8. This will sound a little weird but I’m a 22 year old male and i can’t shake this feeling i have every day…I went to the hospital like a lot of people in this post probably have, with a clean bill of health, and we are called the “worried well”. But i still worry. I lost my father last year to a massive heart attack and now every time I have a chest pain I think the worst and I don’t want to hear I’m sorry about your father. I am just venting. Now I know this may sound a little morbid but the only comfort I have when I experience the worst is to tell myself that eventually I am going to die so if it is soon I won’t have to deal with my every day. Now don’t get me wrong I am not suicidal never have been and never will take the easy way but just facing my own mortality makes me a little stronger…oh and a glass of wine helps every time too. I also take extreme comfort in knowing that there are other people that have the same feelings or problems that I do. I tell this to countless people I do not know, knowing that some one out there feels like I do. I am welcome to anybody who shares these feelings. I am glad to not be alone

  9. hi amy

    i spent many many years on medication for anxiety, depression, and bipolar disorder. at the time i thought i would always be on them but right now i have been med free for several years. i always like to say that medication is the scaffolding that can help us hold our structure up while we work on internal repairs and fine tuning. i think it is absolutely healthy and wonderful to use medication to support you as your go through your own healing process and you learn what tools work for you (which you mentioned doing with yoga, breathing, relaxation response etc.). if you find it is helpful for the rest of your life that is fine — if you find you are ready to try coming off it someday that is fine too. taking care of yourself in every way possible is the key here.

    sorry to blather on, just wanted to share my point of view. good for you sharing your story which will no doubt help many people.


  10. Sounds like you’re starting to tune in to the “power of small” – taking little steps, appreciating the day-to-day, giving yourself a break. It’s so important…and so hard to do. Best wishes!


  11. I’m so glad to hear that you are recovering now! You are still in my thoughts and prayers. πŸ™‚

    You are pretty amazing for being willing to share with us.

  12. Thank you for sharing your story. You are setting a great example for your children by speaking publicly and seeking treatment (both with medication and otherwise).

    My family has an extensive history of anxiety and my mother suffers from it so severely that she is unable to function normally at times. She doesn’t really acknowledge that she has a problem and has never sought treatment. Speaking as the child of someone with severe anxiety I firmly believe that I would have had a happier childhood had my mother been treated.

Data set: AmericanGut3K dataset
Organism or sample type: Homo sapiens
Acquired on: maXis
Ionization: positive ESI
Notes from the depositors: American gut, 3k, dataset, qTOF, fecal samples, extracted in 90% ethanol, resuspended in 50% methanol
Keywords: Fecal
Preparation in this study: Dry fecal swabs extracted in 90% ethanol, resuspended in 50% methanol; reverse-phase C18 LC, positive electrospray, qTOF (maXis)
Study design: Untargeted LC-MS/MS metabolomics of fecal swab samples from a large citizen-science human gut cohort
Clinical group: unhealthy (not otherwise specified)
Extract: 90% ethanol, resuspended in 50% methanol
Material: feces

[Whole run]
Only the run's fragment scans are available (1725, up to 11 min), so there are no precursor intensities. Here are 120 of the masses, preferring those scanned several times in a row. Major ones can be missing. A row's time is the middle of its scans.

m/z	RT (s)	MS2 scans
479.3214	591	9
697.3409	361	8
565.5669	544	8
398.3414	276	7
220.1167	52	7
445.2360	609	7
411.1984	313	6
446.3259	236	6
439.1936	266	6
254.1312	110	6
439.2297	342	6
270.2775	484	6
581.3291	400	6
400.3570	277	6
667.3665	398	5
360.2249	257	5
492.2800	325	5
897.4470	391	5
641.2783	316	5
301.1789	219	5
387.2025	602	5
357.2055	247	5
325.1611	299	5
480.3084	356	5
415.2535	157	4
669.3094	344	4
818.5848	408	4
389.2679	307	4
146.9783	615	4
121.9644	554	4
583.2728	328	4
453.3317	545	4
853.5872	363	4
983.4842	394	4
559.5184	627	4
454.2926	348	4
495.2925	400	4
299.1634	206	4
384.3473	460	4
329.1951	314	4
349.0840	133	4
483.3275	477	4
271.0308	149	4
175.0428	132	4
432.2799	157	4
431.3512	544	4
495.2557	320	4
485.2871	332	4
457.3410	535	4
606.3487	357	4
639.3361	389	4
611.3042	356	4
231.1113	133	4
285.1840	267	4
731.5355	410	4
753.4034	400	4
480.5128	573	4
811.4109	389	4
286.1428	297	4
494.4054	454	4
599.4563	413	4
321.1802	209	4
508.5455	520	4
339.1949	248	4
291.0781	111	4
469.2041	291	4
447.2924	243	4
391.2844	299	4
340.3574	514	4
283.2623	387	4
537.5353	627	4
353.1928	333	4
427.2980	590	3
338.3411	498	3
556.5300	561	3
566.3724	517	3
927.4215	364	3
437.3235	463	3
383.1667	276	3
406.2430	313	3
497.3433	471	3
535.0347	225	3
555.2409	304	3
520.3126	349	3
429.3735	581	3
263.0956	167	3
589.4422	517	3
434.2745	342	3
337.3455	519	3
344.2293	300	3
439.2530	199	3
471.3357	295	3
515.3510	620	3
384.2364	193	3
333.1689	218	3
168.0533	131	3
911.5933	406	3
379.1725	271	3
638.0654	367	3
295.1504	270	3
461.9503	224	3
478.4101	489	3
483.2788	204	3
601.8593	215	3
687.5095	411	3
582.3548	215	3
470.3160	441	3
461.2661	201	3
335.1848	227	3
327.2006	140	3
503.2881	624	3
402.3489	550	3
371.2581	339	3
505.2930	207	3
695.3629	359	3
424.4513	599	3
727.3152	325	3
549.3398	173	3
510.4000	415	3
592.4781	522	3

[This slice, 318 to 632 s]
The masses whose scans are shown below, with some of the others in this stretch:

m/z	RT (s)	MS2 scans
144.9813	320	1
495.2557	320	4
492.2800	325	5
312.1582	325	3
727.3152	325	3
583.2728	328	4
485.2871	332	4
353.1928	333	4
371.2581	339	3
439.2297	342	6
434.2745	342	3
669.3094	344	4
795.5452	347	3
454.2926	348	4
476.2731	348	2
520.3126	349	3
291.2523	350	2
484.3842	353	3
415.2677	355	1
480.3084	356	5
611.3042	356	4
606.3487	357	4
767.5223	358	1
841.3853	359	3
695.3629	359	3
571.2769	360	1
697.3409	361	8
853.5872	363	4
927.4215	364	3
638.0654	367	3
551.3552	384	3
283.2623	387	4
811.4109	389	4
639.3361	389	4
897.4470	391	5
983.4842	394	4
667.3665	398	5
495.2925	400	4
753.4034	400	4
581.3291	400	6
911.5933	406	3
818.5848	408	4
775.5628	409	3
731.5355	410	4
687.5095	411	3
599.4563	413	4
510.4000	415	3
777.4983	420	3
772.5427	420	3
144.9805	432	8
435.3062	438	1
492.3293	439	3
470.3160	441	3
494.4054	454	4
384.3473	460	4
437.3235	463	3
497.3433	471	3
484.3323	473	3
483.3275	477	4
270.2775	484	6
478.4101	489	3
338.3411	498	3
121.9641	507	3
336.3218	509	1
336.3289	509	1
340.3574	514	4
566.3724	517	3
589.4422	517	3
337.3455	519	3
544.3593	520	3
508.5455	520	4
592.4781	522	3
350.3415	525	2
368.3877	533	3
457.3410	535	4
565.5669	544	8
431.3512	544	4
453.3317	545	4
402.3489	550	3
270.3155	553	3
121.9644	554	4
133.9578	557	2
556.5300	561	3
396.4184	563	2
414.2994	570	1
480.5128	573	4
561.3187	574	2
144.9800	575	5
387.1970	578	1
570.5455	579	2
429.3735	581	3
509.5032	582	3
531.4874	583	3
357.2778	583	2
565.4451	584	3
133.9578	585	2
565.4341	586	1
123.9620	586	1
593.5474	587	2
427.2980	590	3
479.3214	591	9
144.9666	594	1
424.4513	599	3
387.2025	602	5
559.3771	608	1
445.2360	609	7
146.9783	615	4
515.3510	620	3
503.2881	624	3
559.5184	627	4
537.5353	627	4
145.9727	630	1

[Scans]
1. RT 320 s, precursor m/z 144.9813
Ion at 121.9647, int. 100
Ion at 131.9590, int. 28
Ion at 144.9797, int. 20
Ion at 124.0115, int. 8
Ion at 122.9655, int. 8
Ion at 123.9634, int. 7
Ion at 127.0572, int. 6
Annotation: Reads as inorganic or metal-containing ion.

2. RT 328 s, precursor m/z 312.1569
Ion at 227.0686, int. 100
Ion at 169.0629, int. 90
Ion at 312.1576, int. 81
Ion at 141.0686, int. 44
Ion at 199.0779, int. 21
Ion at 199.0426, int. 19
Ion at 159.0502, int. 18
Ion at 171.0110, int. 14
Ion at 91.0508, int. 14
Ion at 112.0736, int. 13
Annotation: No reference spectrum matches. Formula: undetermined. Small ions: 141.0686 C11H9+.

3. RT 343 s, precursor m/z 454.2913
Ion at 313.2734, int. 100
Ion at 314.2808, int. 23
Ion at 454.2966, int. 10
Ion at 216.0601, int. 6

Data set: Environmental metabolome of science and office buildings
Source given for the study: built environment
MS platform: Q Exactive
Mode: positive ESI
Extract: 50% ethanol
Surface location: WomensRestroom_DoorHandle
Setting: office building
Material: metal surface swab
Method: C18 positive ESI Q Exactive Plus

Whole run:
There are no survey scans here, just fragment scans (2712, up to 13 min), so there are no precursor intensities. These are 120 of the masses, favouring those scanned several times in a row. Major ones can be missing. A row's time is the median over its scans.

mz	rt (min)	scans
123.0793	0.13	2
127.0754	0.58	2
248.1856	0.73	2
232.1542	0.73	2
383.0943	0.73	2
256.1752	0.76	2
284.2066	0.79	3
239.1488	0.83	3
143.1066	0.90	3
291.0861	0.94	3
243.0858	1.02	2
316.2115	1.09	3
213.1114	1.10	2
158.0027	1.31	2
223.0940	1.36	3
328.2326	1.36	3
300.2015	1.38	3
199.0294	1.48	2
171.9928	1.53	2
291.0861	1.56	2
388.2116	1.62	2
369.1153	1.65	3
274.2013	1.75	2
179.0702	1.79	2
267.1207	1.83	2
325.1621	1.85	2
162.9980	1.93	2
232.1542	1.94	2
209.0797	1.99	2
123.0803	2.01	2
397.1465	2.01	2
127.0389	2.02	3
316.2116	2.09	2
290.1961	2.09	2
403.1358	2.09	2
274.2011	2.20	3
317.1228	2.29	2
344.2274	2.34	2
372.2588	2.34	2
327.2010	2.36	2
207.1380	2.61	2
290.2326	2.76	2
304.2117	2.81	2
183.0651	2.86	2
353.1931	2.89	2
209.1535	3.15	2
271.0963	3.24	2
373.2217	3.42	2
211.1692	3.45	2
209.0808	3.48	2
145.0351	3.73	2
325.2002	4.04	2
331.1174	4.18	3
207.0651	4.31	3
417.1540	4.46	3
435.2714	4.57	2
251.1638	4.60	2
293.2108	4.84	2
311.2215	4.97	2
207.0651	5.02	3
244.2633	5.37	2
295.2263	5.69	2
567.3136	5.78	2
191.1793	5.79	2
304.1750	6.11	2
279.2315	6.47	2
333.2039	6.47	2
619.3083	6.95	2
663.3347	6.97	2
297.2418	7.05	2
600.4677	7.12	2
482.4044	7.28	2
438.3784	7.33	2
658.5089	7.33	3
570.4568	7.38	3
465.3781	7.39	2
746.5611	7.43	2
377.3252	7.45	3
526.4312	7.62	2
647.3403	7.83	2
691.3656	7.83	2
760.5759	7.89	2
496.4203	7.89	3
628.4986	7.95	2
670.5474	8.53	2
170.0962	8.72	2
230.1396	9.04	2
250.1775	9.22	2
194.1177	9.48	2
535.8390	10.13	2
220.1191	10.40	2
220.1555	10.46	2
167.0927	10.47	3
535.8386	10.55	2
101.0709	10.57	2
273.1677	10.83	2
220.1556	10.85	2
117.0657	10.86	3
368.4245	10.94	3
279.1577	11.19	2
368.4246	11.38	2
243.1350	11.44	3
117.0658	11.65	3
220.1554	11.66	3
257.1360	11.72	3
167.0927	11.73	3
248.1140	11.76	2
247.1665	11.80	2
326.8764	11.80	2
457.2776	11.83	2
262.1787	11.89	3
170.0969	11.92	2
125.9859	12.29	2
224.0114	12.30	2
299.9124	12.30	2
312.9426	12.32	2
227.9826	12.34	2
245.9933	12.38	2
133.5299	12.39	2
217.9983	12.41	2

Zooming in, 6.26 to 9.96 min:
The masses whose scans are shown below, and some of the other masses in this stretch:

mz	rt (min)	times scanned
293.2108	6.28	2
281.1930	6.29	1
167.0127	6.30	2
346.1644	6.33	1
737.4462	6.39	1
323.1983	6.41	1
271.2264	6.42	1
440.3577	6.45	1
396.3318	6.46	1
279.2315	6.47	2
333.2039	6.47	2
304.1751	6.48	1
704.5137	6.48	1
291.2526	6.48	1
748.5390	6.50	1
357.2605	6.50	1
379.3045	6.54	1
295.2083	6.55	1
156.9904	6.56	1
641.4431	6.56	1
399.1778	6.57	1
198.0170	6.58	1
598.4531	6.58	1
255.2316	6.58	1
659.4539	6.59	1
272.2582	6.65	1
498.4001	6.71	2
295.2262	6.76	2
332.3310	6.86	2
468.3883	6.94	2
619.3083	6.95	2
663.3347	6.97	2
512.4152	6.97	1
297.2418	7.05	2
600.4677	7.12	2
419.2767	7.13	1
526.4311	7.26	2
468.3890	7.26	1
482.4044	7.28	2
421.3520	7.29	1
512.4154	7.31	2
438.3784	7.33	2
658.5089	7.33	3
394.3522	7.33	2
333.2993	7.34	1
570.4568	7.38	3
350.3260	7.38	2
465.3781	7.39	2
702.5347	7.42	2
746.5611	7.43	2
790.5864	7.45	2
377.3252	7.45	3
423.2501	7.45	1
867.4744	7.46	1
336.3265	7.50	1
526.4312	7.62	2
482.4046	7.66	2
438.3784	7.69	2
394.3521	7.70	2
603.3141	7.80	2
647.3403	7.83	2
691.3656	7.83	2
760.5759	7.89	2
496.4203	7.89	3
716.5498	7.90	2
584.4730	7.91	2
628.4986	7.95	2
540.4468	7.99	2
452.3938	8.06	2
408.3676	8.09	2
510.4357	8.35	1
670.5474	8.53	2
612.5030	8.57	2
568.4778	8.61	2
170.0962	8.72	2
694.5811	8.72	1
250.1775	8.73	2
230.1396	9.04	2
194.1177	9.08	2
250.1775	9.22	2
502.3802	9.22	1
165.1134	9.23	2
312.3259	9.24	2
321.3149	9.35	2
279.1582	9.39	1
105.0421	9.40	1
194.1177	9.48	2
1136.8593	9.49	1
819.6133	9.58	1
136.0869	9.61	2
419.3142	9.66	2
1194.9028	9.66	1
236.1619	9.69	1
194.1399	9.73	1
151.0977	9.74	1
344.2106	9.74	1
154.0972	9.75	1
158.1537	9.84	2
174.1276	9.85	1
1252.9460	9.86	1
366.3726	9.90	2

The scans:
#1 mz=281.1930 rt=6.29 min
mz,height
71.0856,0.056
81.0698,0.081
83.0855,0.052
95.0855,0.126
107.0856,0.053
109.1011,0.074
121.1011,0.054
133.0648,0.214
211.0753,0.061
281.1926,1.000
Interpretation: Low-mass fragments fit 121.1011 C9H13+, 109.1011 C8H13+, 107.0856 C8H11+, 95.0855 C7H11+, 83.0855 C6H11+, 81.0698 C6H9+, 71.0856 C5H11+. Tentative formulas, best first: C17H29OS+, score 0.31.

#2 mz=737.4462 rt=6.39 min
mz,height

I know it isn’t easy to talk openly about these sorts of issues (I just started posting on my blog about my own PPD) and I really commend you for opening up the discussion.

  13. I am grateful it is not something far worse. I know how crippling anxiety is, but a relief that all other tests are negative. Also- it took me forever to concede meds were the only way for me to get over depression. I feel so much better, but I still have my dad’s voice in my head telling me to be strong and not to take the easy way out-what a load.

    Not that I am ms. prescription drugs now, it is always best to be an advocate, an educated advocate for yourself when it comes to the meds. I prefer the calm I have now over the anger, frustration and I am grateful to provide that calm for my children whereas I couldnt be the mother I wanted to be before.

    I am slowly weaning myself off (w/ therapy/physician help) if there is a next time, I will not wait so long.

  14. Good for you, recognizing that you can use ALL kinds of tools to help get through this. I can relate–I used to have anxiety-related dizzy spells a few times a week…I couldn’t go anywhere or do anything without feeling overwhelmed and finally getting dizzy and needing to lie down. Not fun.

    Yoga made a huge difference for me, along with changes in my diet. But the biggest thing I learned and continue to use to ‘medicate’ myself are breathing techniques. Life is SO much better now. Good luck to you-you’re on the right path!

  15. If you only knew how timely your post was…in the first few paragraphs you were describing what my life has become…thanks for sharing your efforts to come up with a workable solution through trying a combination of things-sometimes I forget that medication is only part of the answer. I have an appointment tomorrow morning with my primary to see about getting some help beyond just meds.

    Mostly, though, thank you for reminding me (and many others, judging by the comment section) that I’m not alone!

  16. I’ve blogged “mildly” about anxiety – something I can’t remember living without. I’m starting to really deal with it after years of denying what an impact it makes on my life. Perhaps this will lead to more blogging about it, we’ll see.